A former member of the squeaky-clean vocal group the Four Preps, Cobb had some connections with Tower records, and was in the process of pitching several acts to the label. After the Preps had broken up in ’64, Cobb had formed a production company called Green Grass with an old friend, Ray Harris. The duo was determined to mine the new emerging youth market. (Cobb’s final recording with the Preps had been titled “A Letter To The Beatles.”) Cobb had already written a song titled “Dirty Water” and was looking for a group to record it. His first choice was an LA garage band called The Standells.

“The Standells were a good studio band,” said Aguilar, “but they were terrible on stage. I’m still upset we didn’t get ‘Dirty Water’ because we could have had fun with that song. Cobb gave it to The Standells because they had a Farfisa organ.”

While “Dirty Water” was climbing the charts on its way to becoming a massive national hit, Cobb went to work on another song for the Watch Band titled “Sweet Young Thing.” First, however, the band was asked to sign a multipage contract with Green Grass. “Our manager told us it was a really good deal,” said Sean Tolby in 1983. “But it was awful! They owned our name, they owned everything! On Rube’s word, we signed it without realizing what would happen.” “We were only 17 and 18 years old,” added Aguilar. “Cobb said he’d make us stars. We didn’t know what we were doing.” (Within a matter of months, the group would get much better offers, including one from Filmore owner Bill Graham, but by that time it was too late. They were locked into a five-year contract.)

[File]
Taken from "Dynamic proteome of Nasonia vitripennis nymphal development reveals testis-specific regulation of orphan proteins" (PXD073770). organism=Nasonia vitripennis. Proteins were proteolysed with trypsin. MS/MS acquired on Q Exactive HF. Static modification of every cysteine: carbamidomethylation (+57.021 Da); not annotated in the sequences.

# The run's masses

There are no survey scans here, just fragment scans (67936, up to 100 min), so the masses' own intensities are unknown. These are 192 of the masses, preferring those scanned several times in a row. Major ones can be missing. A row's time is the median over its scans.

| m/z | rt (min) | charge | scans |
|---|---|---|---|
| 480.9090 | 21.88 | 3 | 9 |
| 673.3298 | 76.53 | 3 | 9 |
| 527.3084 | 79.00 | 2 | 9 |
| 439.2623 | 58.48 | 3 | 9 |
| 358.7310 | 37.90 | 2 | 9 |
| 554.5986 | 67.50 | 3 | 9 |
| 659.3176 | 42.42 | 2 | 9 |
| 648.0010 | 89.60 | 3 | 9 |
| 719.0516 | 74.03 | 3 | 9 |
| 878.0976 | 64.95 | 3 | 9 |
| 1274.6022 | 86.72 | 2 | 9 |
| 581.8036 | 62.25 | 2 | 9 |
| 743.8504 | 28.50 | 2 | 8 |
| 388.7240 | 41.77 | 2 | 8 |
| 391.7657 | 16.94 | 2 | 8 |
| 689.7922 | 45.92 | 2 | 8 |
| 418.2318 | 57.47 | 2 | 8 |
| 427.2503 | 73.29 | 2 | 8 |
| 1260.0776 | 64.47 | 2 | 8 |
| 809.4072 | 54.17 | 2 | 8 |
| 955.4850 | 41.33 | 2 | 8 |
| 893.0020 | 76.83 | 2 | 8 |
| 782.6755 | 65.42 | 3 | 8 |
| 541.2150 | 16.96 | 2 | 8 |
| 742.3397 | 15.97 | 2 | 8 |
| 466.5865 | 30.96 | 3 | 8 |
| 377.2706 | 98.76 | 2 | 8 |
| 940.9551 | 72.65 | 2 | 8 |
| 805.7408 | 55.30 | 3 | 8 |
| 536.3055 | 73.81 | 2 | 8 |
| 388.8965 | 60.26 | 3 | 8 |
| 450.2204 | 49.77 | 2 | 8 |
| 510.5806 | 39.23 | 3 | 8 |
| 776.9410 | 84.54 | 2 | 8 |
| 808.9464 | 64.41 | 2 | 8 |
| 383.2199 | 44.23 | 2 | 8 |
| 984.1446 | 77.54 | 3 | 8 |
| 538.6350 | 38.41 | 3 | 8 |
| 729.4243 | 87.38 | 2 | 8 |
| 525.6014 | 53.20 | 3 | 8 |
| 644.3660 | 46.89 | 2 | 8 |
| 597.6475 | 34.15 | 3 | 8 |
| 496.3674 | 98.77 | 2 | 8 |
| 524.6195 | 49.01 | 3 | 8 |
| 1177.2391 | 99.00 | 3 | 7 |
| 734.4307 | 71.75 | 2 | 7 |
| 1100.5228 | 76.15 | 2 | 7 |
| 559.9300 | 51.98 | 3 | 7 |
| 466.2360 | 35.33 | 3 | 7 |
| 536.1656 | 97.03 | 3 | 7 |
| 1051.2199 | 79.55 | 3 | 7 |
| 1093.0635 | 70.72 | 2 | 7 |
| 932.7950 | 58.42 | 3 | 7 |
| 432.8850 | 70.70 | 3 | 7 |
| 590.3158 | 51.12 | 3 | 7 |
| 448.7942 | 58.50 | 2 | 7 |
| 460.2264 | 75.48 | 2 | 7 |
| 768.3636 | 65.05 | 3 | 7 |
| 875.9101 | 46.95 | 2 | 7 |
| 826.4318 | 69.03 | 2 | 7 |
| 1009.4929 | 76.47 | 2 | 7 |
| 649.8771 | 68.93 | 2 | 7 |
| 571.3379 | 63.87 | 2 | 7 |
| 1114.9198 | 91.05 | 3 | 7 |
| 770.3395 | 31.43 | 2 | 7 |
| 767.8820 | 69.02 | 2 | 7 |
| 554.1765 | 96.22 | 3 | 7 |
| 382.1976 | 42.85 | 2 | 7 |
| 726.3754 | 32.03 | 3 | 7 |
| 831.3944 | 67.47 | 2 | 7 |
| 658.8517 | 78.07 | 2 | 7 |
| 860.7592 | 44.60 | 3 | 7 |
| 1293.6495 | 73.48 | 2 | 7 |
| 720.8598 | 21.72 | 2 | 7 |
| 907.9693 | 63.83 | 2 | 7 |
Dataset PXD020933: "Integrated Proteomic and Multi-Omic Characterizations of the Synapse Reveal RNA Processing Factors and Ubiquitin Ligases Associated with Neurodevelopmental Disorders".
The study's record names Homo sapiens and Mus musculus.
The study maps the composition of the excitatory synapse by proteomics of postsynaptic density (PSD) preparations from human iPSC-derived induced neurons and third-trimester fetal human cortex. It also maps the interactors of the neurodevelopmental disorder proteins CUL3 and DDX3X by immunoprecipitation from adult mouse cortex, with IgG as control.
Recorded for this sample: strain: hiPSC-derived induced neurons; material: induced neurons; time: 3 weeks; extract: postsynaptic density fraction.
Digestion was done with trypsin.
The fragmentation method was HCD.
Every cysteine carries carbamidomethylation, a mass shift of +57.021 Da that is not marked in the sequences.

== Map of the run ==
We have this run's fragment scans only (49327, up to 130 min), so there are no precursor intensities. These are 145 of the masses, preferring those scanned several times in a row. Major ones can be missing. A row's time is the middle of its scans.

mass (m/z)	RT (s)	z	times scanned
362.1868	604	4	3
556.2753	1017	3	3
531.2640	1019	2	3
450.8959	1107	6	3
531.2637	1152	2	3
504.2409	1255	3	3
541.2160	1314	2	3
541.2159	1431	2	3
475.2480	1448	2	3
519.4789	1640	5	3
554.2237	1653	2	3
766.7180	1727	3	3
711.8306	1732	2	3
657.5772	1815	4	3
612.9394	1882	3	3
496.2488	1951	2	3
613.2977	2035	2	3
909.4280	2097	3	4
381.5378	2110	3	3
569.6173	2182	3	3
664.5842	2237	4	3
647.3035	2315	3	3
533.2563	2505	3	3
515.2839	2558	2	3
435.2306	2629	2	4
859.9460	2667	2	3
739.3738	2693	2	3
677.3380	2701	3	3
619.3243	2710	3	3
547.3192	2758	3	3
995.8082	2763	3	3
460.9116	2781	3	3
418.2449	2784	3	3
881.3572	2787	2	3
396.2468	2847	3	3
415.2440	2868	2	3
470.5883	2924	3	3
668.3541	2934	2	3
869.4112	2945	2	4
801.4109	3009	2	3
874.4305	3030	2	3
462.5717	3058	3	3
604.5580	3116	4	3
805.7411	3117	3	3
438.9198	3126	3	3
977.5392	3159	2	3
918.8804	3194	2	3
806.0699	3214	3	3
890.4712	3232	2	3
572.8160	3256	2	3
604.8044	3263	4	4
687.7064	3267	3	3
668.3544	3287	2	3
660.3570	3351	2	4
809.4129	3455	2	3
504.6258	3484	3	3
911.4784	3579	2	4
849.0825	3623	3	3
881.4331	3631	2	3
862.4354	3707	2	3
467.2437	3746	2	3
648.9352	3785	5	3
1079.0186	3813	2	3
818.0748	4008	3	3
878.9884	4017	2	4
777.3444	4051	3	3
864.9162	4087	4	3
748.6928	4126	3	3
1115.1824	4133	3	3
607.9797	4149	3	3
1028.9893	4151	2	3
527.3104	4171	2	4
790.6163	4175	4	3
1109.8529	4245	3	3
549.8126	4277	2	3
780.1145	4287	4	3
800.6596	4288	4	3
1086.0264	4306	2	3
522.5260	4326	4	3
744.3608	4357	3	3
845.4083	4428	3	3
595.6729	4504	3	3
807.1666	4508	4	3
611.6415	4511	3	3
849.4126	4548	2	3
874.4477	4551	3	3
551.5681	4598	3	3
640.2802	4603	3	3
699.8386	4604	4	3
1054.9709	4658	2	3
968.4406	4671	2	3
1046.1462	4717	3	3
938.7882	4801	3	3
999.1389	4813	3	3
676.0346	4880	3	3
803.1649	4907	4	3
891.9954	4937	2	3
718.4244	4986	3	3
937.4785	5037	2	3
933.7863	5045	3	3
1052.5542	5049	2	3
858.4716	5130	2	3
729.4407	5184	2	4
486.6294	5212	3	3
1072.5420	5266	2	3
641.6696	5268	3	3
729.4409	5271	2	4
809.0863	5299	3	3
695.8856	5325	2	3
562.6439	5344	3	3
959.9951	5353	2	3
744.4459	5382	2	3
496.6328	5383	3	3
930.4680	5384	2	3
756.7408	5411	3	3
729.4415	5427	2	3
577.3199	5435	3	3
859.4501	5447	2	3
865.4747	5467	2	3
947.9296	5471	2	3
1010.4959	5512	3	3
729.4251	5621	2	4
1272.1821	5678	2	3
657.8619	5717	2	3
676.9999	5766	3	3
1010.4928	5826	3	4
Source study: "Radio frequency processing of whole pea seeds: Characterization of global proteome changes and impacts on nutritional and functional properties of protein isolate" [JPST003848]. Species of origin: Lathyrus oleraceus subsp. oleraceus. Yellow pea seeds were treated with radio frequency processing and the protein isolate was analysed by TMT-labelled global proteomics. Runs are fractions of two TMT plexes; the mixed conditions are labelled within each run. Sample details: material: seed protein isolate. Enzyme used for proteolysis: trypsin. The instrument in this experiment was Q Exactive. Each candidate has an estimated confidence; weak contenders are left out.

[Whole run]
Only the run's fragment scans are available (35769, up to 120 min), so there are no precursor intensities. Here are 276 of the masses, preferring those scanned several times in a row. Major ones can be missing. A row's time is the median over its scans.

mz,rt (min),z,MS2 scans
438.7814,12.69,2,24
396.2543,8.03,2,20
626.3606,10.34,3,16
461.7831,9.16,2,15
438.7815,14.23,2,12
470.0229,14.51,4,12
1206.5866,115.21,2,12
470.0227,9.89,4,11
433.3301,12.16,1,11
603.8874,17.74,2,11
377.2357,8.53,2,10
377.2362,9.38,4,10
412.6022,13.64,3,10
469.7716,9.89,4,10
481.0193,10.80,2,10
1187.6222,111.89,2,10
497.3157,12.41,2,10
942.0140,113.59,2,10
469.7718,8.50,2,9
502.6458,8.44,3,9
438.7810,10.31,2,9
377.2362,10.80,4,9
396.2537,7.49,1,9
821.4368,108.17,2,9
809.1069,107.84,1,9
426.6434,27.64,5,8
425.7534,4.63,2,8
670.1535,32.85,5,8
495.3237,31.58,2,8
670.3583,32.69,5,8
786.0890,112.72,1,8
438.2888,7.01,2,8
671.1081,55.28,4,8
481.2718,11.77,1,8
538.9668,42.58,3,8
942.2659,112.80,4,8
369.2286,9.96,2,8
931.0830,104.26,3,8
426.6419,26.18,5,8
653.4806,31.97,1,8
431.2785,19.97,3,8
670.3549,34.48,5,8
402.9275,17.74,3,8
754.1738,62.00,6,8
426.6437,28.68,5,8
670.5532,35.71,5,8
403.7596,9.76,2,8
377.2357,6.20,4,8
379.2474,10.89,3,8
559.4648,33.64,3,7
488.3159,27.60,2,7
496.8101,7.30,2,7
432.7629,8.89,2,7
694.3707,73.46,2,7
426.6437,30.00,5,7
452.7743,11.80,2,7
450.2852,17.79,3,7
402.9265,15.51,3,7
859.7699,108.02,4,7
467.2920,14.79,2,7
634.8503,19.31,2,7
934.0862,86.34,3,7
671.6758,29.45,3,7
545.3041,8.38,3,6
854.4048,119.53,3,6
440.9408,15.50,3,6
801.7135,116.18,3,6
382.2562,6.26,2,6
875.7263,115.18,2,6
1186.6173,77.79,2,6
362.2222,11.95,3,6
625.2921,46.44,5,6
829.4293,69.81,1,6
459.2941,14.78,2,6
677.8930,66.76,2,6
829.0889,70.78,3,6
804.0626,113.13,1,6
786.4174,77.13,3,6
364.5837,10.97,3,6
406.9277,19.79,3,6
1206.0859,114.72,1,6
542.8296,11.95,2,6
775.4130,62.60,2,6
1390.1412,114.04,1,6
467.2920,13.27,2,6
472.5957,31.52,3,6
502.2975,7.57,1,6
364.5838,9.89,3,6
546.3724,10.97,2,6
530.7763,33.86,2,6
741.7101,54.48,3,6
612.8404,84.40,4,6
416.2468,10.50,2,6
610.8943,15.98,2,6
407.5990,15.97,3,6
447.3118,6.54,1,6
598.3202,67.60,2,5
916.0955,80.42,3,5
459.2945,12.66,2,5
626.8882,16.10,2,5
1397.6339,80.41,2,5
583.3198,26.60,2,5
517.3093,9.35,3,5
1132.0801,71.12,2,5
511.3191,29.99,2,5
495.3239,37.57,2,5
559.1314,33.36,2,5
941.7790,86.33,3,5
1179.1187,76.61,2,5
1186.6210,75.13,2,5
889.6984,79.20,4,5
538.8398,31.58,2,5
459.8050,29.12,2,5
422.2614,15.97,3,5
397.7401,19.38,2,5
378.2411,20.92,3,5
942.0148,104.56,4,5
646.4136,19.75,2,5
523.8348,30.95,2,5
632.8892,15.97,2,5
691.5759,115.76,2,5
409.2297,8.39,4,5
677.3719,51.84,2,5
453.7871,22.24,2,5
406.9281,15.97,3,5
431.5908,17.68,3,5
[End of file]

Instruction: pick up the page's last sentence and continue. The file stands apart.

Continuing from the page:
Released in ’65, “Sweet Young Thing” promptly went nowhere, which is strange since the song is considered something of a classic today. Aguilar blames Tower. “I don’t know why they put us on that label,” he said, referring to the fact Tower passed the tape to Uptown, a Black R&B subsidiary. Obviously, the record’s promotion was botched.